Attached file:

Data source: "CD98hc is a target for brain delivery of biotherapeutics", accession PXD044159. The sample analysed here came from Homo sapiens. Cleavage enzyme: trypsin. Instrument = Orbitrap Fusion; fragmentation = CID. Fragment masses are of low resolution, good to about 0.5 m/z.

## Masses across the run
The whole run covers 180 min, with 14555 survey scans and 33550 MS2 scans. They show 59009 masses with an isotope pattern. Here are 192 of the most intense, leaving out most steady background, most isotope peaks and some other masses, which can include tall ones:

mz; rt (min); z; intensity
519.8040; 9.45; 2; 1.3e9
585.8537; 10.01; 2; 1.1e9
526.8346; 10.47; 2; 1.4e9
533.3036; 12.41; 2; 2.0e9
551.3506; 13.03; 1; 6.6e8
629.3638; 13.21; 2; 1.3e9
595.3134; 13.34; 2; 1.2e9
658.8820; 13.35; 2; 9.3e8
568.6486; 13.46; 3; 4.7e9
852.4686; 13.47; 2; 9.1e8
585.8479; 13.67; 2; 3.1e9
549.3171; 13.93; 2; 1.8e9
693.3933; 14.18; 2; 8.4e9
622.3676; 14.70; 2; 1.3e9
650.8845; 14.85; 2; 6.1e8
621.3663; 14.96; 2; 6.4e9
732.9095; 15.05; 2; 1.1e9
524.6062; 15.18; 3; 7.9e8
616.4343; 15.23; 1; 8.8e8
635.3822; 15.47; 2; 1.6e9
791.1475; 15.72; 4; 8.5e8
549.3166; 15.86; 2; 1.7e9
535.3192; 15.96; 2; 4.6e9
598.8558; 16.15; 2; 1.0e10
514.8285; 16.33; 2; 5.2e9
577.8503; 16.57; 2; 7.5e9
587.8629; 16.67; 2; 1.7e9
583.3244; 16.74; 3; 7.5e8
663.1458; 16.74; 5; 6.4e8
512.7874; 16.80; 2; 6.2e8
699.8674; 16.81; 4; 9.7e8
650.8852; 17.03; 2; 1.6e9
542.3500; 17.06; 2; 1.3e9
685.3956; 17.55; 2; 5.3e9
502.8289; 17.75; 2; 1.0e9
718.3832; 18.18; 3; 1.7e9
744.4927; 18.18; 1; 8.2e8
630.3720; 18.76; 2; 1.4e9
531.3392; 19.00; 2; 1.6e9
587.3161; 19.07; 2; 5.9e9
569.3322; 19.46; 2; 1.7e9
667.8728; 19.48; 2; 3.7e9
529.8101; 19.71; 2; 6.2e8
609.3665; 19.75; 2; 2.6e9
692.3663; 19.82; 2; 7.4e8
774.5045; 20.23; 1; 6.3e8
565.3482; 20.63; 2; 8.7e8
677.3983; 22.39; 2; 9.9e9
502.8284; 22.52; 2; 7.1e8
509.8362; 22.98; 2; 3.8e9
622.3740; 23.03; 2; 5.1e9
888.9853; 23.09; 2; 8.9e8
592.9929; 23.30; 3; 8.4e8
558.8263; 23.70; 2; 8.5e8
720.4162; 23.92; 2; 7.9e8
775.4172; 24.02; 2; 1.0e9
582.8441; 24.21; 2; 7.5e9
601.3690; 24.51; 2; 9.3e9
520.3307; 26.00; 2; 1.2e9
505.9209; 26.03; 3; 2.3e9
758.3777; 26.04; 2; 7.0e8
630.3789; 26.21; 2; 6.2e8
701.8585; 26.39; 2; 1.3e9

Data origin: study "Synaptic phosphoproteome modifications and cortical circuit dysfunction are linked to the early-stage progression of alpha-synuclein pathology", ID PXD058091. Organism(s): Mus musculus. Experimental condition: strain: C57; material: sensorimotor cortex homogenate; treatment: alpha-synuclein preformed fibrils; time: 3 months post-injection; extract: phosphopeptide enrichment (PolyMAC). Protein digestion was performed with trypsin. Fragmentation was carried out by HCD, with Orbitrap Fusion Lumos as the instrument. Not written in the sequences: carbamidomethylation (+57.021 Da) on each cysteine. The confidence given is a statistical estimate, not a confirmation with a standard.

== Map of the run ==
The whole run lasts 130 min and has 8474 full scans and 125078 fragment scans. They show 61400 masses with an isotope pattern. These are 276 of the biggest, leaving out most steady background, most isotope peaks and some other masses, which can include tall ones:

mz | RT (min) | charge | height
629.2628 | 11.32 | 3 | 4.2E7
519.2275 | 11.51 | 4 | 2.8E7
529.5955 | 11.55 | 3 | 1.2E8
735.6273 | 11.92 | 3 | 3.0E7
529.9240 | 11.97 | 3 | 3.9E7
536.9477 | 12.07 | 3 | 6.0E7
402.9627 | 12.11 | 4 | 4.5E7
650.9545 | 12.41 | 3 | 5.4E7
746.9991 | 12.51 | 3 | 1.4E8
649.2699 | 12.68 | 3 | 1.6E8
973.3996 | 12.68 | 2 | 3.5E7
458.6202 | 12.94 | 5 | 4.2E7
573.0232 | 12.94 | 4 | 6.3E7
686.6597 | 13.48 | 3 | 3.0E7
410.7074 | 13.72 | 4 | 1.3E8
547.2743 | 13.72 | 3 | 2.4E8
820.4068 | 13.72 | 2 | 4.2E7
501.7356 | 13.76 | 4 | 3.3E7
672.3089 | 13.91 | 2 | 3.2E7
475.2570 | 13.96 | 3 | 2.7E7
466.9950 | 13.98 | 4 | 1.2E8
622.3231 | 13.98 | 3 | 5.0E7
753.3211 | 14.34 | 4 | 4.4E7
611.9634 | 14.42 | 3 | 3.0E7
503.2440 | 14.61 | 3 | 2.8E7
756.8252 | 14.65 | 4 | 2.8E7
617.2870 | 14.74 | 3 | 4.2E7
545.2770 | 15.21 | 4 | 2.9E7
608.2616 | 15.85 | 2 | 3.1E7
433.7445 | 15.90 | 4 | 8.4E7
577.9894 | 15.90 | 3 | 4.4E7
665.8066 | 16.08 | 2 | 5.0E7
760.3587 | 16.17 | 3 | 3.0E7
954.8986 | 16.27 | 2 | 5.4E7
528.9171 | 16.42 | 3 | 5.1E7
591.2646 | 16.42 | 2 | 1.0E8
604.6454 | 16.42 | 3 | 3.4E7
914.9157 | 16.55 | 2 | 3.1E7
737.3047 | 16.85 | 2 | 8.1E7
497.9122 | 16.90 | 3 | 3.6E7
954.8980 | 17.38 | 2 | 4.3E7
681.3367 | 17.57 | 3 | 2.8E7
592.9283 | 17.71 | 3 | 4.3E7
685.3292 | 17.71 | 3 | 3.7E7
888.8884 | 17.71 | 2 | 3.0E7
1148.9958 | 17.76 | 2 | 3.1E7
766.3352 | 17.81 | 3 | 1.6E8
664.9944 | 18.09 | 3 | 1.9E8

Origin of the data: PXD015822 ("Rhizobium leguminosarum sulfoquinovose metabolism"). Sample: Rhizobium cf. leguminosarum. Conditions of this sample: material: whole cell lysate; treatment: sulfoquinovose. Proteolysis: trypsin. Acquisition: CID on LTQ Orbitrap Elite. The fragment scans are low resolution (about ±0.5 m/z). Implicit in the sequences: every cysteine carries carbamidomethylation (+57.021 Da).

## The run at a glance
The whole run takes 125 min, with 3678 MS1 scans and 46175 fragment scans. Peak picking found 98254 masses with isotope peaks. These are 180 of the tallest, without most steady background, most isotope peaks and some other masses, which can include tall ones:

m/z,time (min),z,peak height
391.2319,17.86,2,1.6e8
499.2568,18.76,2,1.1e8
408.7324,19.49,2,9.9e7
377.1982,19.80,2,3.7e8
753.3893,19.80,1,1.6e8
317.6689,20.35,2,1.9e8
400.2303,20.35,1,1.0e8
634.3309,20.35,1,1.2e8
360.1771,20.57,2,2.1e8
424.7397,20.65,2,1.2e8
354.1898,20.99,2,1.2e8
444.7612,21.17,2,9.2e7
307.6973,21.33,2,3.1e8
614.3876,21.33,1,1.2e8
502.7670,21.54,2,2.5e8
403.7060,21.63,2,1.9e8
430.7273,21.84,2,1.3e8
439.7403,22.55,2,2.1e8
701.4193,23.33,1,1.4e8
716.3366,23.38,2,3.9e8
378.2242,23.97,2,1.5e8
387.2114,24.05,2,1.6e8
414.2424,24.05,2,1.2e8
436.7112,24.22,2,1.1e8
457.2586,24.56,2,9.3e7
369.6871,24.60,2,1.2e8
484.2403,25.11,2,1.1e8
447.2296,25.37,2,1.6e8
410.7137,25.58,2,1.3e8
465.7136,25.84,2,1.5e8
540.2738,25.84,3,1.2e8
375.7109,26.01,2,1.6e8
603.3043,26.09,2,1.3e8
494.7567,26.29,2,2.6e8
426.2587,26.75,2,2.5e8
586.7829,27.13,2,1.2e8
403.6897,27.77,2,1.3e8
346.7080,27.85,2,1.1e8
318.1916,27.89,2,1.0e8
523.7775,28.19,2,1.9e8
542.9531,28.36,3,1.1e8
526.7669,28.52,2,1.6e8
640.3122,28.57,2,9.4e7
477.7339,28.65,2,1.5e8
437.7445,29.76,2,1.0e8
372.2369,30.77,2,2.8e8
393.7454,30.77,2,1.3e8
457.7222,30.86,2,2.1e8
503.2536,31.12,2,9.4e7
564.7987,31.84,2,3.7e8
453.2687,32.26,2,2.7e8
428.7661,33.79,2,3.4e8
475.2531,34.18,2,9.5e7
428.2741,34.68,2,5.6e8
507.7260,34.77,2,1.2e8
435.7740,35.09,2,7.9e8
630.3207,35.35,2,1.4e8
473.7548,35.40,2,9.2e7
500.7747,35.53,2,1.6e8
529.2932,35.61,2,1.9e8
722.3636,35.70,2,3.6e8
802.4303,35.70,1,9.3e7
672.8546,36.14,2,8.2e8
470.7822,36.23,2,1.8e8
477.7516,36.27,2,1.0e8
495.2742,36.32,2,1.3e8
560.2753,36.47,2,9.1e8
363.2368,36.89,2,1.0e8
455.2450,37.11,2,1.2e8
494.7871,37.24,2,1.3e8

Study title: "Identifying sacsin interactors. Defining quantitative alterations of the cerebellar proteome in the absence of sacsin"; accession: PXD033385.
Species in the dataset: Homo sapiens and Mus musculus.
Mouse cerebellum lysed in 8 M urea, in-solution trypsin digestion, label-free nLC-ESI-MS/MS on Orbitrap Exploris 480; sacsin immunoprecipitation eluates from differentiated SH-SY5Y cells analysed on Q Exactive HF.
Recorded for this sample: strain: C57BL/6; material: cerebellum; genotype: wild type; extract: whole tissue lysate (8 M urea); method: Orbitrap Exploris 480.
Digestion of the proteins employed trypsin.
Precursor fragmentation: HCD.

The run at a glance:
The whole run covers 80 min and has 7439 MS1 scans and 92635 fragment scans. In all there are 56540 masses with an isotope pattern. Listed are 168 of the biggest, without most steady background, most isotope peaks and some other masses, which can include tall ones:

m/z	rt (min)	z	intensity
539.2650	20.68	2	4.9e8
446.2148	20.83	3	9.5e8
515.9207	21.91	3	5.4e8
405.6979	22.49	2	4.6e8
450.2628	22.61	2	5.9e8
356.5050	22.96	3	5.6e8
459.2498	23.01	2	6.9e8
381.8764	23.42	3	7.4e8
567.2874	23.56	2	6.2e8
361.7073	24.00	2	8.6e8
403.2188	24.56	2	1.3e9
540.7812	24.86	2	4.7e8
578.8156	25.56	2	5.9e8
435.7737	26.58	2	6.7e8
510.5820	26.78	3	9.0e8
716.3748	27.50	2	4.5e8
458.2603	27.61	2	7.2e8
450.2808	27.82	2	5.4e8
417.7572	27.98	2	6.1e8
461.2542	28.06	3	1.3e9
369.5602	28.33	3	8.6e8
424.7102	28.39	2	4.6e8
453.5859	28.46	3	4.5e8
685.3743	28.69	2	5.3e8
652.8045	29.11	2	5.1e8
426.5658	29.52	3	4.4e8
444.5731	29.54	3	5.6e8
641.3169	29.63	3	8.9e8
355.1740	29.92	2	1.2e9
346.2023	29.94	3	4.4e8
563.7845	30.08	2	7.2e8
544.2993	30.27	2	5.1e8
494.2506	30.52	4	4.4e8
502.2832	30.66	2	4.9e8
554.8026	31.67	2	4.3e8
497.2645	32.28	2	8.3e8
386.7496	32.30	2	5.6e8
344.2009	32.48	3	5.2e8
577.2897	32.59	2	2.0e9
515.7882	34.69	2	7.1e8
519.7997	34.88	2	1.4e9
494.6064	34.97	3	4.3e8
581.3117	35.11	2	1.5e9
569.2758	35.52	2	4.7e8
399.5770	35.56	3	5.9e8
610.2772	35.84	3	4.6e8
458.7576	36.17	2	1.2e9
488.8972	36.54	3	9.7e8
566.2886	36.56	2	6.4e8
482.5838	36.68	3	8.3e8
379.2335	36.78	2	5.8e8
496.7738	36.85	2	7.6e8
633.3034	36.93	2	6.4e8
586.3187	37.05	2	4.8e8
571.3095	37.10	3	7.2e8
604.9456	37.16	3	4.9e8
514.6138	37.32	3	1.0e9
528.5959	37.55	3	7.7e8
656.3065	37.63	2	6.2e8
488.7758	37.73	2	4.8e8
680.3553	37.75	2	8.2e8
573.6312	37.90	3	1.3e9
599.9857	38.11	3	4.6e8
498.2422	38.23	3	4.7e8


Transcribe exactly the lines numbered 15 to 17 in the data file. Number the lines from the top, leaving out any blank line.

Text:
585.8479; 13.67; 2; 3.1e9
549.3171; 13.93; 2; 1.8e9
693.3933; 14.18; 2; 8.4e9